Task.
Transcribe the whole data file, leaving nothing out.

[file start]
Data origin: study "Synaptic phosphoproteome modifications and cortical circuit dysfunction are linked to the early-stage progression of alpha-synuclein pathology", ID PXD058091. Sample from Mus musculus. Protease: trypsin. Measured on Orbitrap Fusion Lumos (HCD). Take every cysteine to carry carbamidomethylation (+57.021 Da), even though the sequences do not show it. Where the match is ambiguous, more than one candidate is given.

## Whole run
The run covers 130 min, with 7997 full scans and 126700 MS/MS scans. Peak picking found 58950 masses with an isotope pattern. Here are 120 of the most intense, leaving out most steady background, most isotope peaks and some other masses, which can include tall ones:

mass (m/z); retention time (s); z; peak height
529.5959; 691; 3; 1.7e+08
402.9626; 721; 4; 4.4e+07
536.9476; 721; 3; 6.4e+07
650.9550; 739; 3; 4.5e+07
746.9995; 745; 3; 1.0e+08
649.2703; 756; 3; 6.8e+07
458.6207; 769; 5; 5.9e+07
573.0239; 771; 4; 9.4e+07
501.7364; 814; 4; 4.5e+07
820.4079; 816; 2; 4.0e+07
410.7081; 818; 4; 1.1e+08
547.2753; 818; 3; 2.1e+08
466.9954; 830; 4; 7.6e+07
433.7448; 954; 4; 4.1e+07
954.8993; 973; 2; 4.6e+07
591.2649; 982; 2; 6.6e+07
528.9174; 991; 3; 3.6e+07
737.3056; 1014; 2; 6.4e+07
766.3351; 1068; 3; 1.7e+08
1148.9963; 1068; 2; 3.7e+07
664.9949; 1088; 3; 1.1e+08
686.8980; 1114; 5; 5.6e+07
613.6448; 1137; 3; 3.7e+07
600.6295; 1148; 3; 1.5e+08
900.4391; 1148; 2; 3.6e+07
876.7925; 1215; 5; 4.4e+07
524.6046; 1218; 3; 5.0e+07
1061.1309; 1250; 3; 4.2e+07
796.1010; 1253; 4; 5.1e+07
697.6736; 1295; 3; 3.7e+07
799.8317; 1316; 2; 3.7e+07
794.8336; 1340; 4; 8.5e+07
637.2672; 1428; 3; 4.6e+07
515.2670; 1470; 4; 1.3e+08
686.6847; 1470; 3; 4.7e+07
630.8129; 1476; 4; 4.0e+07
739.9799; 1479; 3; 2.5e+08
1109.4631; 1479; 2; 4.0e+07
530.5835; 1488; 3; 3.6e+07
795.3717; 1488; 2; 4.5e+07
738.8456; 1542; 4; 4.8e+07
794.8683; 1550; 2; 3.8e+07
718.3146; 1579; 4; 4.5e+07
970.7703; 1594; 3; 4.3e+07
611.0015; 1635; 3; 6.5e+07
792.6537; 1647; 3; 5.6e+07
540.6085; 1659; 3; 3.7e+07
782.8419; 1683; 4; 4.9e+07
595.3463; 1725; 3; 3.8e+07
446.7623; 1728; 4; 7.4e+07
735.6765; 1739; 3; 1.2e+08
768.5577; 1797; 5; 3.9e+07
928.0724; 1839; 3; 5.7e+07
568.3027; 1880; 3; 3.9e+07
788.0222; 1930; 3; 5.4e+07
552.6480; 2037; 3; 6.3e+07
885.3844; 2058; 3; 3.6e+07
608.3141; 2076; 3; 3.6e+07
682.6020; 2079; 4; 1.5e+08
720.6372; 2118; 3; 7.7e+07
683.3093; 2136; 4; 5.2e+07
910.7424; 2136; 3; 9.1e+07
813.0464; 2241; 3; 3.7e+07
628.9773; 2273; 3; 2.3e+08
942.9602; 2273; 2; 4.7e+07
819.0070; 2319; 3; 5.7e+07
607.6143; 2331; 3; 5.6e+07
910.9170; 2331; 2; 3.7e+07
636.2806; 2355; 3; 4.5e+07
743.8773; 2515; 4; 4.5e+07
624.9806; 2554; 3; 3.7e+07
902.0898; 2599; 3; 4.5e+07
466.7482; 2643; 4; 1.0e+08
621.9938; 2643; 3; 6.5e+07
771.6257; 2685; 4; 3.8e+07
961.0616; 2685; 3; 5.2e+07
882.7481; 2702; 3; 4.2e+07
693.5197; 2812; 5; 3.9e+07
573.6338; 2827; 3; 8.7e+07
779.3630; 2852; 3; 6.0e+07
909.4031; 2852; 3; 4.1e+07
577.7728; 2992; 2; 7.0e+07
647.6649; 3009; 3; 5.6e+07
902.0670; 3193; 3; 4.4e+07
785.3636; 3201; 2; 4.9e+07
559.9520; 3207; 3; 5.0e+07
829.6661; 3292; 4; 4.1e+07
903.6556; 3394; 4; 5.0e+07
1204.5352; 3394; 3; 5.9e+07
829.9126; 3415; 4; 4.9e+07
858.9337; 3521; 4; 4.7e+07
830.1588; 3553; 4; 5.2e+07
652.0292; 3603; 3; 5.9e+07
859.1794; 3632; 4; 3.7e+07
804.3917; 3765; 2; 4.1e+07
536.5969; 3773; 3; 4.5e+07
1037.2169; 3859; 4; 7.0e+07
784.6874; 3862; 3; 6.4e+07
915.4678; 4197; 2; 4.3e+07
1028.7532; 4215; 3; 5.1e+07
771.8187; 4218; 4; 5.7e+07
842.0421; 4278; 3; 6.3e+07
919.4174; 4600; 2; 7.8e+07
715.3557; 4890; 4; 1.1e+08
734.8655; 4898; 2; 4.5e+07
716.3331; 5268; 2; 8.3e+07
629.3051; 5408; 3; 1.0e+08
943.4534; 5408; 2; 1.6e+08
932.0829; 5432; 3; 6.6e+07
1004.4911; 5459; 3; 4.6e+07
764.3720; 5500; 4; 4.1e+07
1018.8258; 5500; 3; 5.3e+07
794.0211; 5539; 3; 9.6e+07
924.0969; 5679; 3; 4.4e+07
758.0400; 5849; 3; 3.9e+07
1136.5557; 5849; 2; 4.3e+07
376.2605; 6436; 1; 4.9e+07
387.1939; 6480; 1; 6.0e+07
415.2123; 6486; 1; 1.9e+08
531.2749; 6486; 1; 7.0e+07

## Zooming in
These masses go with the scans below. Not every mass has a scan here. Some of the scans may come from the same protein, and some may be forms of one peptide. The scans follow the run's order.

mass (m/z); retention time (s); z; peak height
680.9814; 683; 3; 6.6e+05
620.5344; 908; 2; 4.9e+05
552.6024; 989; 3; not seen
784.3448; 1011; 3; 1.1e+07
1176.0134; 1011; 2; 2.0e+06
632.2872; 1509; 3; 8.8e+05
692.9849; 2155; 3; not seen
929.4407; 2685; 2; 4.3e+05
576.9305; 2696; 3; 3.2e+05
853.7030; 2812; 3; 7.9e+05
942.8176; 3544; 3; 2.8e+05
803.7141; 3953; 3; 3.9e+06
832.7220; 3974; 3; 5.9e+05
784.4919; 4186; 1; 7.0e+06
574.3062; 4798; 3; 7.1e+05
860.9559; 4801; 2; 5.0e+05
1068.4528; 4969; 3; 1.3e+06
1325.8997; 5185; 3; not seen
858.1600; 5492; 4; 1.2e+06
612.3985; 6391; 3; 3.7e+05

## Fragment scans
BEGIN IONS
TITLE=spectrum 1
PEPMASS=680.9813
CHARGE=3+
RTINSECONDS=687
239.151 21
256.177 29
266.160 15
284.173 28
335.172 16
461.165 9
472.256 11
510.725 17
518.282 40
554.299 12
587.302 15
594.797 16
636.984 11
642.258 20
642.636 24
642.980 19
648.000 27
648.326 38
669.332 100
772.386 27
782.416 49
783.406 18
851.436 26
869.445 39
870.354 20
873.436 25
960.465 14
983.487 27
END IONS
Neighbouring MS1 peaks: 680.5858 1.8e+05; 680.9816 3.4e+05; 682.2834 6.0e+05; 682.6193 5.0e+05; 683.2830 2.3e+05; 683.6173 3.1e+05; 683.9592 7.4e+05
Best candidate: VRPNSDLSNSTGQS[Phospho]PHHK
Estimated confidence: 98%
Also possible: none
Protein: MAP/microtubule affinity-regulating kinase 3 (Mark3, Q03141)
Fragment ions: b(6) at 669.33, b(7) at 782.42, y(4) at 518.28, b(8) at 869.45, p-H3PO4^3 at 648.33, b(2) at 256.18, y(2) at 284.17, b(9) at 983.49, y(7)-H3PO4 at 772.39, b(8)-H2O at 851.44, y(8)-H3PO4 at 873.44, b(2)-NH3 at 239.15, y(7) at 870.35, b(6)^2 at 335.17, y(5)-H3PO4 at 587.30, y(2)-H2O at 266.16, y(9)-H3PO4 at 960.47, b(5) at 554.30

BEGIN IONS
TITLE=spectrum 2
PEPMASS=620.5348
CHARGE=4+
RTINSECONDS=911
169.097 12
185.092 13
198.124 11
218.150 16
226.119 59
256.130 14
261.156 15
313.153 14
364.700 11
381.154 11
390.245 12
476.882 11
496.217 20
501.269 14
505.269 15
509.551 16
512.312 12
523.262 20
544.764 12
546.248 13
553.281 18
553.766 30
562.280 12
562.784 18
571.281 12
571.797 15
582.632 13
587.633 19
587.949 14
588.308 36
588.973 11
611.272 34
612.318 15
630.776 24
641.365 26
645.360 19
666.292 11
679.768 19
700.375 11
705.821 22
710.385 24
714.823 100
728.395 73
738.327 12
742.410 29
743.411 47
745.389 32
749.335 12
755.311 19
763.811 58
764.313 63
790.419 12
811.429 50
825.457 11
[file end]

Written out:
Data origin: study "Synaptic phosphoproteome modifications and cortical circuit dysfunction are linked to the early-stage progression of alpha-synuclein pathology", ID PXD058091. Sample from Mus musculus. Protease: trypsin. Measured on Orbitrap Fusion Lumos (HCD). Take every cysteine to carry carbamidomethylation (+57.021 Da), even though the sequences do not show it. Where the match is ambiguous, more than one candidate is given.

## Whole run
The run covers 130 min, with 7997 full scans and 126700 MS/MS scans. Peak picking found 58950 masses with an isotope pattern. Here are 120 of the most intense, leaving out most steady background, most isotope peaks and some other masses, which can include tall ones:

mass (m/z); retention time (s); z; peak height
529.5959; 691; 3; 1.7e+08
402.9626; 721; 4; 4.4e+07
536.9476; 721; 3; 6.4e+07
650.9550; 739; 3; 4.5e+07
746.9995; 745; 3; 1.0e+08
649.2703; 756; 3; 6.8e+07
458.6207; 769; 5; 5.9e+07
573.0239; 771; 4; 9.4e+07
501.7364; 814; 4; 4.5e+07
820.4079; 816; 2; 4.0e+07
410.7081; 818; 4; 1.1e+08
547.2753; 818; 3; 2.1e+08
466.9954; 830; 4; 7.6e+07
433.7448; 954; 4; 4.1e+07
954.8993; 973; 2; 4.6e+07
591.2649; 982; 2; 6.6e+07
528.9174; 991; 3; 3.6e+07
737.3056; 1014; 2; 6.4e+07
766.3351; 1068; 3; 1.7e+08
1148.9963; 1068; 2; 3.7e+07
664.9949; 1088; 3; 1.1e+08
686.8980; 1114; 5; 5.6e+07
613.6448; 1137; 3; 3.7e+07
600.6295; 1148; 3; 1.5e+08
900.4391; 1148; 2; 3.6e+07
876.7925; 1215; 5; 4.4e+07
524.6046; 1218; 3; 5.0e+07
1061.1309; 1250; 3; 4.2e+07
796.1010; 1253; 4; 5.1e+07
697.6736; 1295; 3; 3.7e+07
799.8317; 1316; 2; 3.7e+07
794.8336; 1340; 4; 8.5e+07
637.2672; 1428; 3; 4.6e+07
515.2670; 1470; 4; 1.3e+08
686.6847; 1470; 3; 4.7e+07
630.8129; 1476; 4; 4.0e+07
739.9799; 1479; 3; 2.5e+08
1109.4631; 1479; 2; 4.0e+07
530.5835; 1488; 3; 3.6e+07
795.3717; 1488; 2; 4.5e+07
738.8456; 1542; 4; 4.8e+07
794.8683; 1550; 2; 3.8e+07
718.3146; 1579; 4; 4.5e+07
970.7703; 1594; 3; 4.3e+07
611.0015; 1635; 3; 6.5e+07
792.6537; 1647; 3; 5.6e+07
540.6085; 1659; 3; 3.7e+07
782.8419; 1683; 4; 4.9e+07
595.3463; 1725; 3; 3.8e+07
446.7623; 1728; 4; 7.4e+07
735.6765; 1739; 3; 1.2e+08
768.5577; 1797; 5; 3.9e+07
928.0724; 1839; 3; 5.7e+07
568.3027; 1880; 3; 3.9e+07
788.0222; 1930; 3; 5.4e+07
552.6480; 2037; 3; 6.3e+07
885.3844; 2058; 3; 3.6e+07
608.3141; 2076; 3; 3.6e+07
682.6020; 2079; 4; 1.5e+08
720.6372; 2118; 3; 7.7e+07
683.3093; 2136; 4; 5.2e+07
910.7424; 2136; 3; 9.1e+07
813.0464; 2241; 3; 3.7e+07
628.9773; 2273; 3; 2.3e+08
942.9602; 2273; 2; 4.7e+07
819.0070; 2319; 3; 5.7e+07
607.6143; 2331; 3; 5.6e+07
910.9170; 2331; 2; 3.7e+07
636.2806; 2355; 3; 4.5e+07
743.8773; 2515; 4; 4.5e+07
624.9806; 2554; 3; 3.7e+07
902.0898; 2599; 3; 4.5e+07
466.7482; 2643; 4; 1.0e+08
621.9938; 2643; 3; 6.5e+07
771.6257; 2685; 4; 3.8e+07
961.0616; 2685; 3; 5.2e+07
882.7481; 2702; 3; 4.2e+07
693.5197; 2812; 5; 3.9e+07
573.6338; 2827; 3; 8.7e+07
779.3630; 2852; 3; 6.0e+07
909.4031; 2852; 3; 4.1e+07
577.7728; 2992; 2; 7.0e+07
647.6649; 3009; 3; 5.6e+07
902.0670; 3193; 3; 4.4e+07
785.3636; 3201; 2; 4.9e+07
559.9520; 3207; 3; 5.0e+07
829.6661; 3292; 4; 4.1e+07
903.6556; 3394; 4; 5.0e+07
1204.5352; 3394; 3; 5.9e+07
829.9126; 3415; 4; 4.9e+07
858.9337; 3521; 4; 4.7e+07
830.1588; 3553; 4; 5.2e+07
652.0292; 3603; 3; 5.9e+07
859.1794; 3632; 4; 3.7e+07
804.3917; 3765; 2; 4.1e+07
536.5969; 3773; 3; 4.5e+07
1037.2169; 3859; 4; 7.0e+07
784.6874; 3862; 3; 6.4e+07
915.4678; 4197; 2; 4.3e+07
1028.7532; 4215; 3; 5.1e+07
771.8187; 4218; 4; 5.7e+07
842.0421; 4278; 3; 6.3e+07
919.4174; 4600; 2; 7.8e+07
715.3557; 4890; 4; 1.1e+08
734.8655; 4898; 2; 4.5e+07
716.3331; 5268; 2; 8.3e+07
629.3051; 5408; 3; 1.0e+08
943.4534; 5408; 2; 1.6e+08
932.0829; 5432; 3; 6.6e+07
1004.4911; 5459; 3; 4.6e+07
764.3720; 5500; 4; 4.1e+07
1018.8258; 5500; 3; 5.3e+07
794.0211; 5539; 3; 9.6e+07
924.0969; 5679; 3; 4.4e+07
758.0400; 5849; 3; 3.9e+07
1136.5557; 5849; 2; 4.3e+07
376.2605; 6436; 1; 4.9e+07
387.1939; 6480; 1; 6.0e+07
415.2123; 6486; 1; 1.9e+08
531.2749; 6486; 1; 7.0e+07

## Zooming in
These masses go with the scans below. Not every mass has a scan here. Some of the scans may come from the same protein, and some may be forms of one peptide. The scans follow the run's order.

mass (m/z); retention time (s); z; peak height
680.9814; 683; 3; 6.6e+05
620.5344; 908; 2; 4.9e+05
552.6024; 989; 3; not seen
784.3448; 1011; 3; 1.1e+07
1176.0134; 1011; 2; 2.0e+06
632.2872; 1509; 3; 8.8e+05
692.9849; 2155; 3; not seen
929.4407; 2685; 2; 4.3e+05
576.9305; 2696; 3; 3.2e+05
853.7030; 2812; 3; 7.9e+05
942.8176; 3544; 3; 2.8e+05
803.7141; 3953; 3; 3.9e+06
832.7220; 3974; 3; 5.9e+05
784.4919; 4186; 1; 7.0e+06
574.3062; 4798; 3; 7.1e+05
860.9559; 4801; 2; 5.0e+05
1068.4528; 4969; 3; 1.3e+06
1325.8997; 5185; 3; not seen
858.1600; 5492; 4; 1.2e+06
612.3985; 6391; 3; 3.7e+05

## Fragment scans
BEGIN IONS
TITLE=spectrum 1
PEPMASS=680.9813
CHARGE=3+
RTINSECONDS=687
239.151 21
256.177 29
266.160 15
284.173 28
335.172 16
461.165 9
472.256 11
510.725 17
518.282 40
554.299 12
587.302 15
594.797 16
636.984 11
642.258 20
642.636 24
642.980 19
648.000 27
648.326 38
669.332 100
772.386 27
782.416 49
783.406 18
851.436 26
869.445 39
870.354 20
873.436 25
960.465 14
983.487 27
END IONS
Neighbouring MS1 peaks: 680.5858 1.8e+05; 680.9816 3.4e+05; 682.2834 6.0e+05; 682.6193 5.0e+05; 683.2830 2.3e+05; 683.6173 3.1e+05; 683.9592 7.4e+05
Best candidate: VRPNSDLSNSTGQS[Phospho]PHHK
Estimated confidence: 98%
Also possible: none
Protein: MAP/microtubule affinity-regulating kinase 3 (Mark3, Q03141)
Fragment ions: b(6) at 669.33, b(7) at 782.42, y(4) at 518.28, b(8) at 869.45, p-H3PO4^3 at 648.33, b(2) at 256.18, y(2) at 284.17, b(9) at 983.49, y(7)-H3PO4 at 772.39, b(8)-H2O at 851.44, y(8)-H3PO4 at 873.44, b(2)-NH3 at 239.15, y(7) at 870.35, b(6)^2 at 335.17, y(5)-H3PO4 at 587.30, y(2)-H2O at 266.16, y(9)-H3PO4 at 960.47, b(5) at 554.30

BEGIN IONS
TITLE=spectrum 2
PEPMASS=620.5348
CHARGE=4+
RTINSECONDS=911
169.097 12
185.092 13
198.124 11
218.150 16
226.119 59
256.130 14
261.156 15
313.153 14
364.700 11
381.154 11
390.245 12
476.882 11
496.217 20
501.269 14
505.269 15
509.551 16
512.312 12
523.262 20
544.764 12
546.248 13
553.281 18
553.766 30
562.280 12
562.784 18
571.281 12
571.797 15
582.632 13
587.633 19
587.949 14
588.308 36
588.973 11
611.272 34
612.318 15
630.776 24
641.365 26
645.360 19
666.292 11
679.768 19
700.375 11
705.821 22
710.385 24
714.823 100
728.395 73
738.327 12
742.410 29
743.411 47
745.389 32
749.335 12
755.311 19
763.811 58
764.313 63
790.419 12
811.429 50
825.457 11